Charles Barkley Photo credit: The Pivot

Charles Barkley is beloved by many sports fans for his tendency to be authentic. But in terms of being outspoken or controversial, Barkley thinks he receives that label because of his race.

Barkley joined The Pivot Podcast this week, hosted by Ryan Clark, Fred Taylor and Channing Crowder. And during the interview, Barkley was asked if his opinions tread along the lines of being controversial.

“It has something to do with race, to be honest with you,” Barkley answered. “Because I hear that all the time and I’m like ‘wait, I don’t think I’m saying things I don’t hear other people say.’ But I think they throw those code words, ‘outspoken, opinionated’ when they’re talking about brothers on television, cause I think some of the white guys say the exact same things that I say, and they’re considered experts.”

“Why do you call me controversial, outspoken?” Barkley continued. “I’m saying the same thing that these other guys are saying, but to me, they use those code words when they’re saying stuff like that. And that always makes me laugh because I don’t think I’m controversial. I saw somebody say exactly what I said yesterday or today, but you throw those code words at me.”

Barkley recalled being in Philadelphia early in his career and learning that many sports media members are hot take artists who look to fuel debate with disingenuous opinions. “The problem with television is we got so many guys on television who are full of sh*t,” Barkley said. Which is why he made a conscious decision to be a “straight shooter” when he landed with Turner Sports more than two decades ago.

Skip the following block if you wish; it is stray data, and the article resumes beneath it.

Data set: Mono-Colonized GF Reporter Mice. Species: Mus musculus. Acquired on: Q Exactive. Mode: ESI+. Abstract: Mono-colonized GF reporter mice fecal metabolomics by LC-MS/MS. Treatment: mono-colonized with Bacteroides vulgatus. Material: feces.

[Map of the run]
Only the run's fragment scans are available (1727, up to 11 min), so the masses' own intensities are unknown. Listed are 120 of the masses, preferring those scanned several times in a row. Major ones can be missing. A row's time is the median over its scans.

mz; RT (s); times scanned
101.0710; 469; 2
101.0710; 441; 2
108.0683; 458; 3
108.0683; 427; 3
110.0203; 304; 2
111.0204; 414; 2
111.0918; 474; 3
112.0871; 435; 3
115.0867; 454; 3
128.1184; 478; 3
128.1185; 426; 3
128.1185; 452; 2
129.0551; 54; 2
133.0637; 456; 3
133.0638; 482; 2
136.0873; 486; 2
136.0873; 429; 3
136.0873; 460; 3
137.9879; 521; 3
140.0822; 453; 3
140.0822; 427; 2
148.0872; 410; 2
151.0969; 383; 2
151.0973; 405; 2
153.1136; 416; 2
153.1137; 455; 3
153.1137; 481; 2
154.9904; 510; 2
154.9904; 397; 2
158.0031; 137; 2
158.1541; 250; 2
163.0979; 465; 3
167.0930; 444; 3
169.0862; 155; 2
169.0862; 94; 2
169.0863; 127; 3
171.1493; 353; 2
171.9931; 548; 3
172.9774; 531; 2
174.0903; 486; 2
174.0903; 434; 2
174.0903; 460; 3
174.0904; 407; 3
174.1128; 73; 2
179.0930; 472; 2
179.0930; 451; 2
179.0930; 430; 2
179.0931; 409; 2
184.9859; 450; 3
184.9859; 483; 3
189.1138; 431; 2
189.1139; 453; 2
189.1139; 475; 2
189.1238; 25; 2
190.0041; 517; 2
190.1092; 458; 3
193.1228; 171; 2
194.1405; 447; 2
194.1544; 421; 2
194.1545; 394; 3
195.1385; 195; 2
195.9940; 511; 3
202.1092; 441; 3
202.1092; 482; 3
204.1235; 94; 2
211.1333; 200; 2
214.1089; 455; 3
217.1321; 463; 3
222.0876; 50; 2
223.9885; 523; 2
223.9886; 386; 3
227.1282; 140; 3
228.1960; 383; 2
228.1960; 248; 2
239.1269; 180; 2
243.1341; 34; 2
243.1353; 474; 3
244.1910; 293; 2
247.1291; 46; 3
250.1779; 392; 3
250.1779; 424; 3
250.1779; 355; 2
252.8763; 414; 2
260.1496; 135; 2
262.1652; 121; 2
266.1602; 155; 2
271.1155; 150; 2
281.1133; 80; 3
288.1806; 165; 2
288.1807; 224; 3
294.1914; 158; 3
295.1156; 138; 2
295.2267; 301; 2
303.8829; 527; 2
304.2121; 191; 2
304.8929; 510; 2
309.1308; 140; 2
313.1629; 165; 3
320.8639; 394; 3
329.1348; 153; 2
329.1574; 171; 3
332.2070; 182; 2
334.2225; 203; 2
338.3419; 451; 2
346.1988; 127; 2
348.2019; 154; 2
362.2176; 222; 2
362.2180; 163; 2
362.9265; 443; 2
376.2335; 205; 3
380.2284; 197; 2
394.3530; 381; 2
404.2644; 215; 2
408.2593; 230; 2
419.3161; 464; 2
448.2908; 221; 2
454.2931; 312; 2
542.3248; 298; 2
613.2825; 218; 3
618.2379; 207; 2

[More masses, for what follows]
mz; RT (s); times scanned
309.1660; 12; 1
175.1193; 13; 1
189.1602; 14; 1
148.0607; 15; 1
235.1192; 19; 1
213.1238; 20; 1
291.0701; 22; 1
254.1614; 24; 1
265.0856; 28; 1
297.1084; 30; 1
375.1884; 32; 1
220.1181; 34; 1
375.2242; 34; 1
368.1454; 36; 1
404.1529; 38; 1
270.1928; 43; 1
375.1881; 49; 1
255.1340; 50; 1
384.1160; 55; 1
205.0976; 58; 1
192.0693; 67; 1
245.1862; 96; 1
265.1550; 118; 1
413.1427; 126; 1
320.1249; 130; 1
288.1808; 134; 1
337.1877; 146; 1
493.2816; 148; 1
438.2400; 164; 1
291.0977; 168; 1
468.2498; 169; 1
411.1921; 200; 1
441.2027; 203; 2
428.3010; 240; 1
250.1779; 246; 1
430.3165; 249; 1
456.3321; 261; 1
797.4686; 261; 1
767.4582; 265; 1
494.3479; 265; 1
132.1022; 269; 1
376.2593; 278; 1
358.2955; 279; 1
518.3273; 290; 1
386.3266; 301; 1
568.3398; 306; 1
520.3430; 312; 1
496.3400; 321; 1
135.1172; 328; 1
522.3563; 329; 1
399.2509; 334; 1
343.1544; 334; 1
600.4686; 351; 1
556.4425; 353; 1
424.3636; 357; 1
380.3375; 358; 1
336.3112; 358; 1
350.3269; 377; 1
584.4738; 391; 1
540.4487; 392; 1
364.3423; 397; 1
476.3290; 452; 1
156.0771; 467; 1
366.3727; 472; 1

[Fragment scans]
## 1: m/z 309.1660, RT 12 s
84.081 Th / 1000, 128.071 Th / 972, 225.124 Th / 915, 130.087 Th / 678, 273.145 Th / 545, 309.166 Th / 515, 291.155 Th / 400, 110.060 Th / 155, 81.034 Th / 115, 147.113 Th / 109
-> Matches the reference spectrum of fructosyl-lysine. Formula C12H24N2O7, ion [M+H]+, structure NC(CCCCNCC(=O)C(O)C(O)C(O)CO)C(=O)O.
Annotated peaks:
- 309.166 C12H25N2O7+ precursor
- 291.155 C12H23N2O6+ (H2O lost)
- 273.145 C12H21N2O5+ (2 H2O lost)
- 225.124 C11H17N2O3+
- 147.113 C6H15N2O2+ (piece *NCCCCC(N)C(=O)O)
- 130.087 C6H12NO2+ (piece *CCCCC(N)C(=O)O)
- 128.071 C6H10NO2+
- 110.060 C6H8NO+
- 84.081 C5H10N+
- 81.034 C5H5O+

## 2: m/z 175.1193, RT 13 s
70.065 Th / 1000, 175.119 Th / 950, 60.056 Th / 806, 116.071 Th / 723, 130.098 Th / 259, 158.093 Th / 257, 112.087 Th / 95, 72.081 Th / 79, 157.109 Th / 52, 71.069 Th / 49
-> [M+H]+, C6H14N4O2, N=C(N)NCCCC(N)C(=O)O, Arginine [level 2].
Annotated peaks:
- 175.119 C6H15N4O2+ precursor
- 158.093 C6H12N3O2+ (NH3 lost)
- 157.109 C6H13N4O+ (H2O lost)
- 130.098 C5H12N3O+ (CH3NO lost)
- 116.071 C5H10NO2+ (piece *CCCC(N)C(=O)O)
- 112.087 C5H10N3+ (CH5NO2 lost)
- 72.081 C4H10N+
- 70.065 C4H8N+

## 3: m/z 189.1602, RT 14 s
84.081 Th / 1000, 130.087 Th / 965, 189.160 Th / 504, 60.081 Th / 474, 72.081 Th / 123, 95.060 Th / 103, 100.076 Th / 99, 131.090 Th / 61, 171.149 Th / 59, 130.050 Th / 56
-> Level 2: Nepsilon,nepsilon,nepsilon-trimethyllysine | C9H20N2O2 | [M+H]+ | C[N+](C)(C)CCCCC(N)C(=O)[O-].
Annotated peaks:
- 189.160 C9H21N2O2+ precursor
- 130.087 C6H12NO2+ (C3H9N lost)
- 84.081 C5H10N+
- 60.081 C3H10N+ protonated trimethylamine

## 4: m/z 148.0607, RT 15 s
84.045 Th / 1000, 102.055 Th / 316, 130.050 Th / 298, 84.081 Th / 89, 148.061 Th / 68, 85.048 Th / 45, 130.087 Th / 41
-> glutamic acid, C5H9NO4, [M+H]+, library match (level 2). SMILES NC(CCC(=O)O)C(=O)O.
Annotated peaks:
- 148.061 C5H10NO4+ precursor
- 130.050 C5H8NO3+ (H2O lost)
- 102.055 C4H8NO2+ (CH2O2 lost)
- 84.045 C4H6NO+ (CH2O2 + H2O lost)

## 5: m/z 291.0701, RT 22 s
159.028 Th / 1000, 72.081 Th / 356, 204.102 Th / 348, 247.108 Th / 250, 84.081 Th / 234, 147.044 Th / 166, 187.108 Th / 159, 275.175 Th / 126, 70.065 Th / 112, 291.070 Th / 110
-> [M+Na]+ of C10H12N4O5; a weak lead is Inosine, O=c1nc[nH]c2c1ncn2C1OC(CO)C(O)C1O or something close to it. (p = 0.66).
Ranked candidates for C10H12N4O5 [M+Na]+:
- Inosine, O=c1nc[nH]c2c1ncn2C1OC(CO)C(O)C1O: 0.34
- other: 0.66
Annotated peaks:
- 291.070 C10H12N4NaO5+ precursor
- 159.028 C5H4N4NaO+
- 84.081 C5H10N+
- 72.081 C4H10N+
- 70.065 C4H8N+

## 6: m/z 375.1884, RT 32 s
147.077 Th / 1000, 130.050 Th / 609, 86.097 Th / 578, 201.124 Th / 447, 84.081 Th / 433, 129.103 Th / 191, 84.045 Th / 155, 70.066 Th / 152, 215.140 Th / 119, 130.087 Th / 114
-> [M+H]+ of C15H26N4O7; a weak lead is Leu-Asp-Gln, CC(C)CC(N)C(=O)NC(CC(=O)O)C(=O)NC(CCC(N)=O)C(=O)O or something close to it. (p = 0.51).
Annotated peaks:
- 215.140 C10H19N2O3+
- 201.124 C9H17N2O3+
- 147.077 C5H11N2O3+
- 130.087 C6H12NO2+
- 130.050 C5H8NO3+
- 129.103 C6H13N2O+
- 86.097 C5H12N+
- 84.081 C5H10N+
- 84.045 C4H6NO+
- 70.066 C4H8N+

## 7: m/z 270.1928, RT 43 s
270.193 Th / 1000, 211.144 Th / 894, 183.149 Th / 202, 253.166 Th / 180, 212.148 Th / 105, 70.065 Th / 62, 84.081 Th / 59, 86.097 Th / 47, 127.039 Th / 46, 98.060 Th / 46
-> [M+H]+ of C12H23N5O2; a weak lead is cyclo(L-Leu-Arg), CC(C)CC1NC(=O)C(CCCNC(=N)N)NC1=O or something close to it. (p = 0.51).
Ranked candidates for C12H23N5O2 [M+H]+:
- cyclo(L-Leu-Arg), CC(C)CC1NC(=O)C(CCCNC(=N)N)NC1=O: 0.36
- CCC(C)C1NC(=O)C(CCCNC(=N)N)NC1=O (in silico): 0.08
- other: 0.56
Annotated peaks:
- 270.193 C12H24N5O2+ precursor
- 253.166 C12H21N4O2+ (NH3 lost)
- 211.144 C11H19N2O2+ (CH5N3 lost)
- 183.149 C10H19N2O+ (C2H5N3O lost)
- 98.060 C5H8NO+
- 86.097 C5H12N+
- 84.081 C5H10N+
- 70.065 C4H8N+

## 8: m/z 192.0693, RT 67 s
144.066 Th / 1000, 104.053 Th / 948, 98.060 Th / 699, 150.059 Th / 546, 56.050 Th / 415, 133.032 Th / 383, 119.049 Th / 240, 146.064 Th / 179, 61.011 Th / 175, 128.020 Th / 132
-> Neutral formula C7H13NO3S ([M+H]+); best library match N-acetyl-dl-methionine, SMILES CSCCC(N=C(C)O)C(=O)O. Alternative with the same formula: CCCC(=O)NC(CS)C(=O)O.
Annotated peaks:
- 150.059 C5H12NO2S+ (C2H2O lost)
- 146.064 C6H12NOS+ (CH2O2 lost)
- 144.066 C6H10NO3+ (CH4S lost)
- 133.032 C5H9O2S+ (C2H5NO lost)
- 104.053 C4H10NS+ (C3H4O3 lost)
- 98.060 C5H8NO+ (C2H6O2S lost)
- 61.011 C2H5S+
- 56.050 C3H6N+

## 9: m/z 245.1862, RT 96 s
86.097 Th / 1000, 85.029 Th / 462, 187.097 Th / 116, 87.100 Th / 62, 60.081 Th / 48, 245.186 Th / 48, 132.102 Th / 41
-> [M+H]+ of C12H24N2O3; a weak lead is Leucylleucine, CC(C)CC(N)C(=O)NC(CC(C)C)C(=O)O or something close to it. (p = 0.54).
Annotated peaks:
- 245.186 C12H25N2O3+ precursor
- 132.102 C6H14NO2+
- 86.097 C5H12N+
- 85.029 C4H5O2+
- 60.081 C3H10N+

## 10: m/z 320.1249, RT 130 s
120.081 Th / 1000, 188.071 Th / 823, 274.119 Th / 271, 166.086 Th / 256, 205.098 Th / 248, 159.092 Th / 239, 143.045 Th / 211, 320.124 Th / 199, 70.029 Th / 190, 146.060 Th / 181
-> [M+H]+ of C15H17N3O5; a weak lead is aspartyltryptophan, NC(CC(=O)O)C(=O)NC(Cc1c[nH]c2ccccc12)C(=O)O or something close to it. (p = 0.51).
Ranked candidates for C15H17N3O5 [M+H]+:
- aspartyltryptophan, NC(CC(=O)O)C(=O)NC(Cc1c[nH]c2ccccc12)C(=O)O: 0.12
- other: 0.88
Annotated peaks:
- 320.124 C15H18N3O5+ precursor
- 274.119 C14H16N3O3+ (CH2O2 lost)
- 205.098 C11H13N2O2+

But Barkley’s authenticity is part of what makes him controversial. When Skip Bayless offers a fabricated hot take, it’s often met with an eyeroll. When Barkley says something worthy of debate, the audience knows it’s genuine, which gives his opinion more value.

Minutes after claiming he’s not more opinionated and controversial than other sportscasters on The Pivot Podcast, Barkley questioned media coverage of police shootings in the United States. Not exactly a topic most sports talkers are willing to have a conversation about, but credit Barkley for touching on topics that are important to him.

Barkley also found a platform in TNT that doesn’t force Inside the NBA to stick to sports. Basketball is always the focal point of their show, but Barkley has and uses his TV freedom to offer opinions and comments about anything, whether it’s Joel Embiid’s performance on the court, or a social topic dominating the national conversation. (And he’ll be discussing players on and off the court in his upcoming The Great Debate with Charles Barkley documentary.)

“When I got my job, I said I always want to be authentic and truthful,” Barkley explained. “Because if I say something…nobody is going to be able to say, ‘Charles said this to get clicks or whatever.’ I’m never going to do that.”

[The Pivot Podcast]

About Brandon Contes

Brandon Contes is a staff writer for Awful Announcing and The Comeback. He previously helped carve the sports vertical for Mediaite and spent more than three years with Barrett Sports Media. Send tips/comments/complaints to